Bull sharks appearance ‘not unheard of’
Locals were abuzz on social media with the news that sharks were recently found in Lake Salvador, again bringing into question the safety of those spending time near the water this summer.
The sharks are presumed to be bull sharks, which are known for an aggressive nature.
LDWF Marine Fisheries Biologist Jason Adriance said that bull sharks, unlike other shark types, prefer low salinity waters, which makes Lake Salvador a potential landing spot. He also said this was not a one-time occurrence.
“The Louisiana Department of Wildlife and Fisheries [LDWF] does occasionally encounter bull sharks while sampling in Lake Salvador as bull sharks are naturally more tolerant of low salinity environments than most sharks,” he said. “Bull sharks are one of the more common inshore shark species in the northern Gulf of Mexico. They remain in low salinity waters during their early years of life.”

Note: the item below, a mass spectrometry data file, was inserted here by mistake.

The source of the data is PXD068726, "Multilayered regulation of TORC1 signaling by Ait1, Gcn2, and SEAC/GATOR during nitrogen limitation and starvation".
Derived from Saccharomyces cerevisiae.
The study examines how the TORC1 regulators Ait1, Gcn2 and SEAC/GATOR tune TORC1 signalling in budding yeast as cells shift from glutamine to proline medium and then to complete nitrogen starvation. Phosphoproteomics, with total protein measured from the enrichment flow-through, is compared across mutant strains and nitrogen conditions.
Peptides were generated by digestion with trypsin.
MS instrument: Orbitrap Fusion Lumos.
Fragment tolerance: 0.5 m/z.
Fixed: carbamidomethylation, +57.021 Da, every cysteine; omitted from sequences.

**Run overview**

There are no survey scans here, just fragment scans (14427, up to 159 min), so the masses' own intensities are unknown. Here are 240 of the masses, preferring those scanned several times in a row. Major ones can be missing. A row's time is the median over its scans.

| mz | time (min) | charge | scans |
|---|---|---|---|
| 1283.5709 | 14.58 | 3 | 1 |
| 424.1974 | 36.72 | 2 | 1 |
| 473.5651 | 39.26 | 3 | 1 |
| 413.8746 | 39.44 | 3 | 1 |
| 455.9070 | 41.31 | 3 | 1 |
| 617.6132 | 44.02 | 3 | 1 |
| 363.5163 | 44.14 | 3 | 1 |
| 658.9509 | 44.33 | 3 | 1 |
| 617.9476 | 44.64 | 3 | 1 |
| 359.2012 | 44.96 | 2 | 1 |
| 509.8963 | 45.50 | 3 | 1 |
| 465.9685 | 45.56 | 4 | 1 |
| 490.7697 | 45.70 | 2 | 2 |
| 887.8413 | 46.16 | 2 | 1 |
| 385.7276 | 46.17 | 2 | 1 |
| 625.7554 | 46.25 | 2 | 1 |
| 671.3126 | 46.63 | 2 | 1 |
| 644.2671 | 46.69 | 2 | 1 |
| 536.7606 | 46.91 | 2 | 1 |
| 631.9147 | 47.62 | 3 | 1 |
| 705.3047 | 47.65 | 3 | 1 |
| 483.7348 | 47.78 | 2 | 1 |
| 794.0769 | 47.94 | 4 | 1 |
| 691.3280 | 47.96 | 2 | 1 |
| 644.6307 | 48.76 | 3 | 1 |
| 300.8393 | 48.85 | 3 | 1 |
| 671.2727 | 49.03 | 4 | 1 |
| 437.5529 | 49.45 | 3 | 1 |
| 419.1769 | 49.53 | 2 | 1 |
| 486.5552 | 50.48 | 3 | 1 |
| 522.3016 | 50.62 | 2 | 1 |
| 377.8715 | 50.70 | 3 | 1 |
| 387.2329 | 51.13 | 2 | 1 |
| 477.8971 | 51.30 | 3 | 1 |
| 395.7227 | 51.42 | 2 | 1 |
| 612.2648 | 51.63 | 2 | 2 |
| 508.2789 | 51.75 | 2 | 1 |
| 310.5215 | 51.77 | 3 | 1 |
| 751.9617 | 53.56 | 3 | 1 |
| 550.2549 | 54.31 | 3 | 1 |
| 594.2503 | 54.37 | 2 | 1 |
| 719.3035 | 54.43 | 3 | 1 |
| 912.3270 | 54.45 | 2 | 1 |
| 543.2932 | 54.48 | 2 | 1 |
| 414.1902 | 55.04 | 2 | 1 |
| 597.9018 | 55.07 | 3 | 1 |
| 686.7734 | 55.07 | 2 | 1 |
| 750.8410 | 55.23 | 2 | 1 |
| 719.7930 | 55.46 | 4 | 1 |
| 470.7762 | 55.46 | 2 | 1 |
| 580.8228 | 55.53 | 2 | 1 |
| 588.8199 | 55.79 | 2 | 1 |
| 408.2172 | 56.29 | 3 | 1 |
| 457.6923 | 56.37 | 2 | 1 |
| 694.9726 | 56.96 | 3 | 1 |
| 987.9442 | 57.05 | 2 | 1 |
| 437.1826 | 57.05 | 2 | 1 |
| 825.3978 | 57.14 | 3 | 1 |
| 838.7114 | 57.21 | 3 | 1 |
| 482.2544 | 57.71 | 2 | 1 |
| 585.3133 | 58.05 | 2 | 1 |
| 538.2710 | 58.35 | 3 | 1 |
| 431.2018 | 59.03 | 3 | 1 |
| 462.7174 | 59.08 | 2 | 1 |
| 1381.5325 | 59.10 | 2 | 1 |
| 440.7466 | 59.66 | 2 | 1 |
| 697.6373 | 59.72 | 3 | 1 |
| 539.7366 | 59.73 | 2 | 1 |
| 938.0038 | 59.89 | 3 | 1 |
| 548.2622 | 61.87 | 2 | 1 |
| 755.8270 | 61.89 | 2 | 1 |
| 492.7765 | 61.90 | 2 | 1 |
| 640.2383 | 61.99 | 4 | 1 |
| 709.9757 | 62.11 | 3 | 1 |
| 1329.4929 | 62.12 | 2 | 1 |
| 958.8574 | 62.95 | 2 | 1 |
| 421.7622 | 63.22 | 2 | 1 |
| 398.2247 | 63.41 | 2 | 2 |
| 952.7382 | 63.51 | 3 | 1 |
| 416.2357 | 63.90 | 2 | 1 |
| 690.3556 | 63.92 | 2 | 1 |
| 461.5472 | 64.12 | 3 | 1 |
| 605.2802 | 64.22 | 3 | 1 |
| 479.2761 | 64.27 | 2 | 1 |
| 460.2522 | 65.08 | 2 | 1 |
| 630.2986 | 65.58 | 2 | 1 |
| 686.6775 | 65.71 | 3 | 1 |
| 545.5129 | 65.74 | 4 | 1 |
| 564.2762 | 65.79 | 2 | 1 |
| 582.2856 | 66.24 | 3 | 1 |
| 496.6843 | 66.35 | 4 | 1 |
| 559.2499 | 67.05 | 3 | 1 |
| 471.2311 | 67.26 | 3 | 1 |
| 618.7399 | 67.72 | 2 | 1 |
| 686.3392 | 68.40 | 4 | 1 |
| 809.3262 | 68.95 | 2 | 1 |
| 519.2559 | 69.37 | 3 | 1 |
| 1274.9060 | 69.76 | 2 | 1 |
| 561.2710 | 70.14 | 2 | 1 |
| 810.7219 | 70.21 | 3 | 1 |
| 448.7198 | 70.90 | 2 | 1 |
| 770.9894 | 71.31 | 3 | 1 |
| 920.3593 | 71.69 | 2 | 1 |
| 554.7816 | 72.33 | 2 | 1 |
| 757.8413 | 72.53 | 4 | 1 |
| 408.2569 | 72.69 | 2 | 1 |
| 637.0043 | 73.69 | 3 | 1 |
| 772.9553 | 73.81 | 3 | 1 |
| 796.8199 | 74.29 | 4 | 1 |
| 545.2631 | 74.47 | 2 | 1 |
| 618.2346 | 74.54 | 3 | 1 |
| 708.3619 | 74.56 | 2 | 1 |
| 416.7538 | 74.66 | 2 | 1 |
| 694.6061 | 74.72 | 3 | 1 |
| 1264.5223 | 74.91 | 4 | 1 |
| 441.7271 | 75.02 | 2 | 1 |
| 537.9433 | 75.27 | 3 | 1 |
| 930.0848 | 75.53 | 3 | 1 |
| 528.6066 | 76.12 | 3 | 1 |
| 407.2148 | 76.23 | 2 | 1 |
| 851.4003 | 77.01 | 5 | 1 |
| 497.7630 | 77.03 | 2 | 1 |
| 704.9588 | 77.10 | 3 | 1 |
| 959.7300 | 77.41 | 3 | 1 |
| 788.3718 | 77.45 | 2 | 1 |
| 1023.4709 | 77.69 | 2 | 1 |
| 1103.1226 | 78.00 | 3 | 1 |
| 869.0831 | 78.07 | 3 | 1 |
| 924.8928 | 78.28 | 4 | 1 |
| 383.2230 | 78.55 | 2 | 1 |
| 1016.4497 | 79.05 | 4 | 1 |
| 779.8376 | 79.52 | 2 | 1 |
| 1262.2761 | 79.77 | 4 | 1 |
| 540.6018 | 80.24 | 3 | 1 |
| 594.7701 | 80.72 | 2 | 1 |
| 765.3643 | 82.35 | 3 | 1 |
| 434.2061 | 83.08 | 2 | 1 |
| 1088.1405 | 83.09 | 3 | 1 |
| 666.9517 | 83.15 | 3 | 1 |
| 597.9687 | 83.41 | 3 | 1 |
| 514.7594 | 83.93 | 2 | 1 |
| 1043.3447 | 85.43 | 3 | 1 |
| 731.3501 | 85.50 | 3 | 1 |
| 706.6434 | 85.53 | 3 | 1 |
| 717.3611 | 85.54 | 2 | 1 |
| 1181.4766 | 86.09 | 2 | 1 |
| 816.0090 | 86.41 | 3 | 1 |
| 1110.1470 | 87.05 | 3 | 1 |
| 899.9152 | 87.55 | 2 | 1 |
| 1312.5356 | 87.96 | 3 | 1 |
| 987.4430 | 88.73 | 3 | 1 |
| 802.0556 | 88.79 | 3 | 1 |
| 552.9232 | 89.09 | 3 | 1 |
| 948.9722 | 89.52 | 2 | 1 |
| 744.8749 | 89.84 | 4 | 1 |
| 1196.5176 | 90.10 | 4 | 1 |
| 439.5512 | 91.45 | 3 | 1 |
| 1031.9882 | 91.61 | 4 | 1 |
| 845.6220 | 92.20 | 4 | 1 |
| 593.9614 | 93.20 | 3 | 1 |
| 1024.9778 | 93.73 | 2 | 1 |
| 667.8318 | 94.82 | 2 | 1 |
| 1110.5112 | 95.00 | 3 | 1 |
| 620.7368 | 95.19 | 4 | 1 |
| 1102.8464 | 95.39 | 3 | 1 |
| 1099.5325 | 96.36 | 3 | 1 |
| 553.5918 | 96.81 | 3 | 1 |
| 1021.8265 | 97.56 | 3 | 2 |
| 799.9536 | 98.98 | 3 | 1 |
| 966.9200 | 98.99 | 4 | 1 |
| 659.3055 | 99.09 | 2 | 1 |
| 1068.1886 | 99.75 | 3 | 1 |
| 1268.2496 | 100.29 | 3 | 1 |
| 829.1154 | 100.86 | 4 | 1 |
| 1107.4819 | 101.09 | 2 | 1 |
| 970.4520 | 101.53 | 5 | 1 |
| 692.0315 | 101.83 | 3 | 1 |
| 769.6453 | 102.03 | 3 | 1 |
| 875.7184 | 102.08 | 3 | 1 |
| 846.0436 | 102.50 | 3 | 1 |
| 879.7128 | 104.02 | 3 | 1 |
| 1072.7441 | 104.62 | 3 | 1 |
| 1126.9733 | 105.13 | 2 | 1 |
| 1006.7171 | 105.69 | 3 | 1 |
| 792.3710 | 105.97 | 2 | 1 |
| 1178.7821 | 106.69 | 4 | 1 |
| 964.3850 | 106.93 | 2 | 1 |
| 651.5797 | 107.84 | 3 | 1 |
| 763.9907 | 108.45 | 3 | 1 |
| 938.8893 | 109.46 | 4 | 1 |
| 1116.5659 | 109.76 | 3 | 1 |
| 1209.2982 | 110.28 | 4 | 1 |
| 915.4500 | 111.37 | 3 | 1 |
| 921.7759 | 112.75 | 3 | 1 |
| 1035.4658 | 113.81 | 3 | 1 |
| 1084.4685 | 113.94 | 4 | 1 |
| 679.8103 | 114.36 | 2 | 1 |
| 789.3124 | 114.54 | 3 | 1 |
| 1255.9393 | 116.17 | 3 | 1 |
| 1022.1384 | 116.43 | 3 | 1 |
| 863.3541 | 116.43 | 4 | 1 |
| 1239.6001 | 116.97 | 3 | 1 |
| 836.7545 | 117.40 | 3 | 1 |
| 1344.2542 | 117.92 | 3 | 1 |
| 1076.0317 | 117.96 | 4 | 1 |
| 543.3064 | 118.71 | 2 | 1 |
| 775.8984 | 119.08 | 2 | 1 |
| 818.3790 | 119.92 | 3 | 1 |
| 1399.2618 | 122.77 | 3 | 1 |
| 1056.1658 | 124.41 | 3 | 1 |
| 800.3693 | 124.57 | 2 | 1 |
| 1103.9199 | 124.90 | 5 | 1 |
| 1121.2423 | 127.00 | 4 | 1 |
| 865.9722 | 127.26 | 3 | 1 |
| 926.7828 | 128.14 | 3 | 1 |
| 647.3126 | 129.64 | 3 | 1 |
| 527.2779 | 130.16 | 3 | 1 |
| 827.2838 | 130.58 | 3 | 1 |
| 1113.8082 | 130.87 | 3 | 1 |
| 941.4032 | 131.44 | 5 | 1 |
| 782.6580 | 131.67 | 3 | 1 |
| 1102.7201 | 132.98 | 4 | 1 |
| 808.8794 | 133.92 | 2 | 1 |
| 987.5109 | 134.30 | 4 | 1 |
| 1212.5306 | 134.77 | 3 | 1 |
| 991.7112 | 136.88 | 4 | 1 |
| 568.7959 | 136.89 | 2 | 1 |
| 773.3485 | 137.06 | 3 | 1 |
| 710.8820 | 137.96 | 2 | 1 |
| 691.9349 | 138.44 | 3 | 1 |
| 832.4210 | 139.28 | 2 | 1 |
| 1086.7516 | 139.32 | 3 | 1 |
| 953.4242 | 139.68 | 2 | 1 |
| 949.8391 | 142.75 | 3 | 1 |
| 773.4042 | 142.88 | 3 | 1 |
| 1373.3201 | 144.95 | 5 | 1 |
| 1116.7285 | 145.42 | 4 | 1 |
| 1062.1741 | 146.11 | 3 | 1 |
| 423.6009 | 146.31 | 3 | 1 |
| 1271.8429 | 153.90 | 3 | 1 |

Shane Granier, biologist manager at the Louisiana Department of Wildlife and Fisheries, said the Lake Salvador water was “much saltier 10 to 15 years ago” than it currently is.
“It’s not necessarily a common occurrence, but it’s not unheard of (to find sharks in the lake),” Granier said.
The sharks’ presence in the water seems to indicate even further, after weeks of shark attacks and sightings in the news, that if one is to go out to enjoy a day by the water, he should keep a wary eye and take precautions.
According to Adriance, bull sharks are one of the more aggressive shark species worldwide. Though the bull shark specifically may be more likely to inhabit Lake Salvador than most other species, any trip to enjoy time by a body of water should come with care.
“There are a variety of native shark species throughout Louisiana coastal and nearshore waters,” Adriance said. “The bull shark is just one.”
Depending on the bull shark’s size, one can potentially be quite dangerous, said Granier. “Bull sharks also often dwell in very shallow waters, making them more of a threat to humans than other sharks.
“A smaller shark probably wouldn’t be as aggressive toward a human as a larger one,” he said. “But as they get larger, obviously, they can be very dangerous.”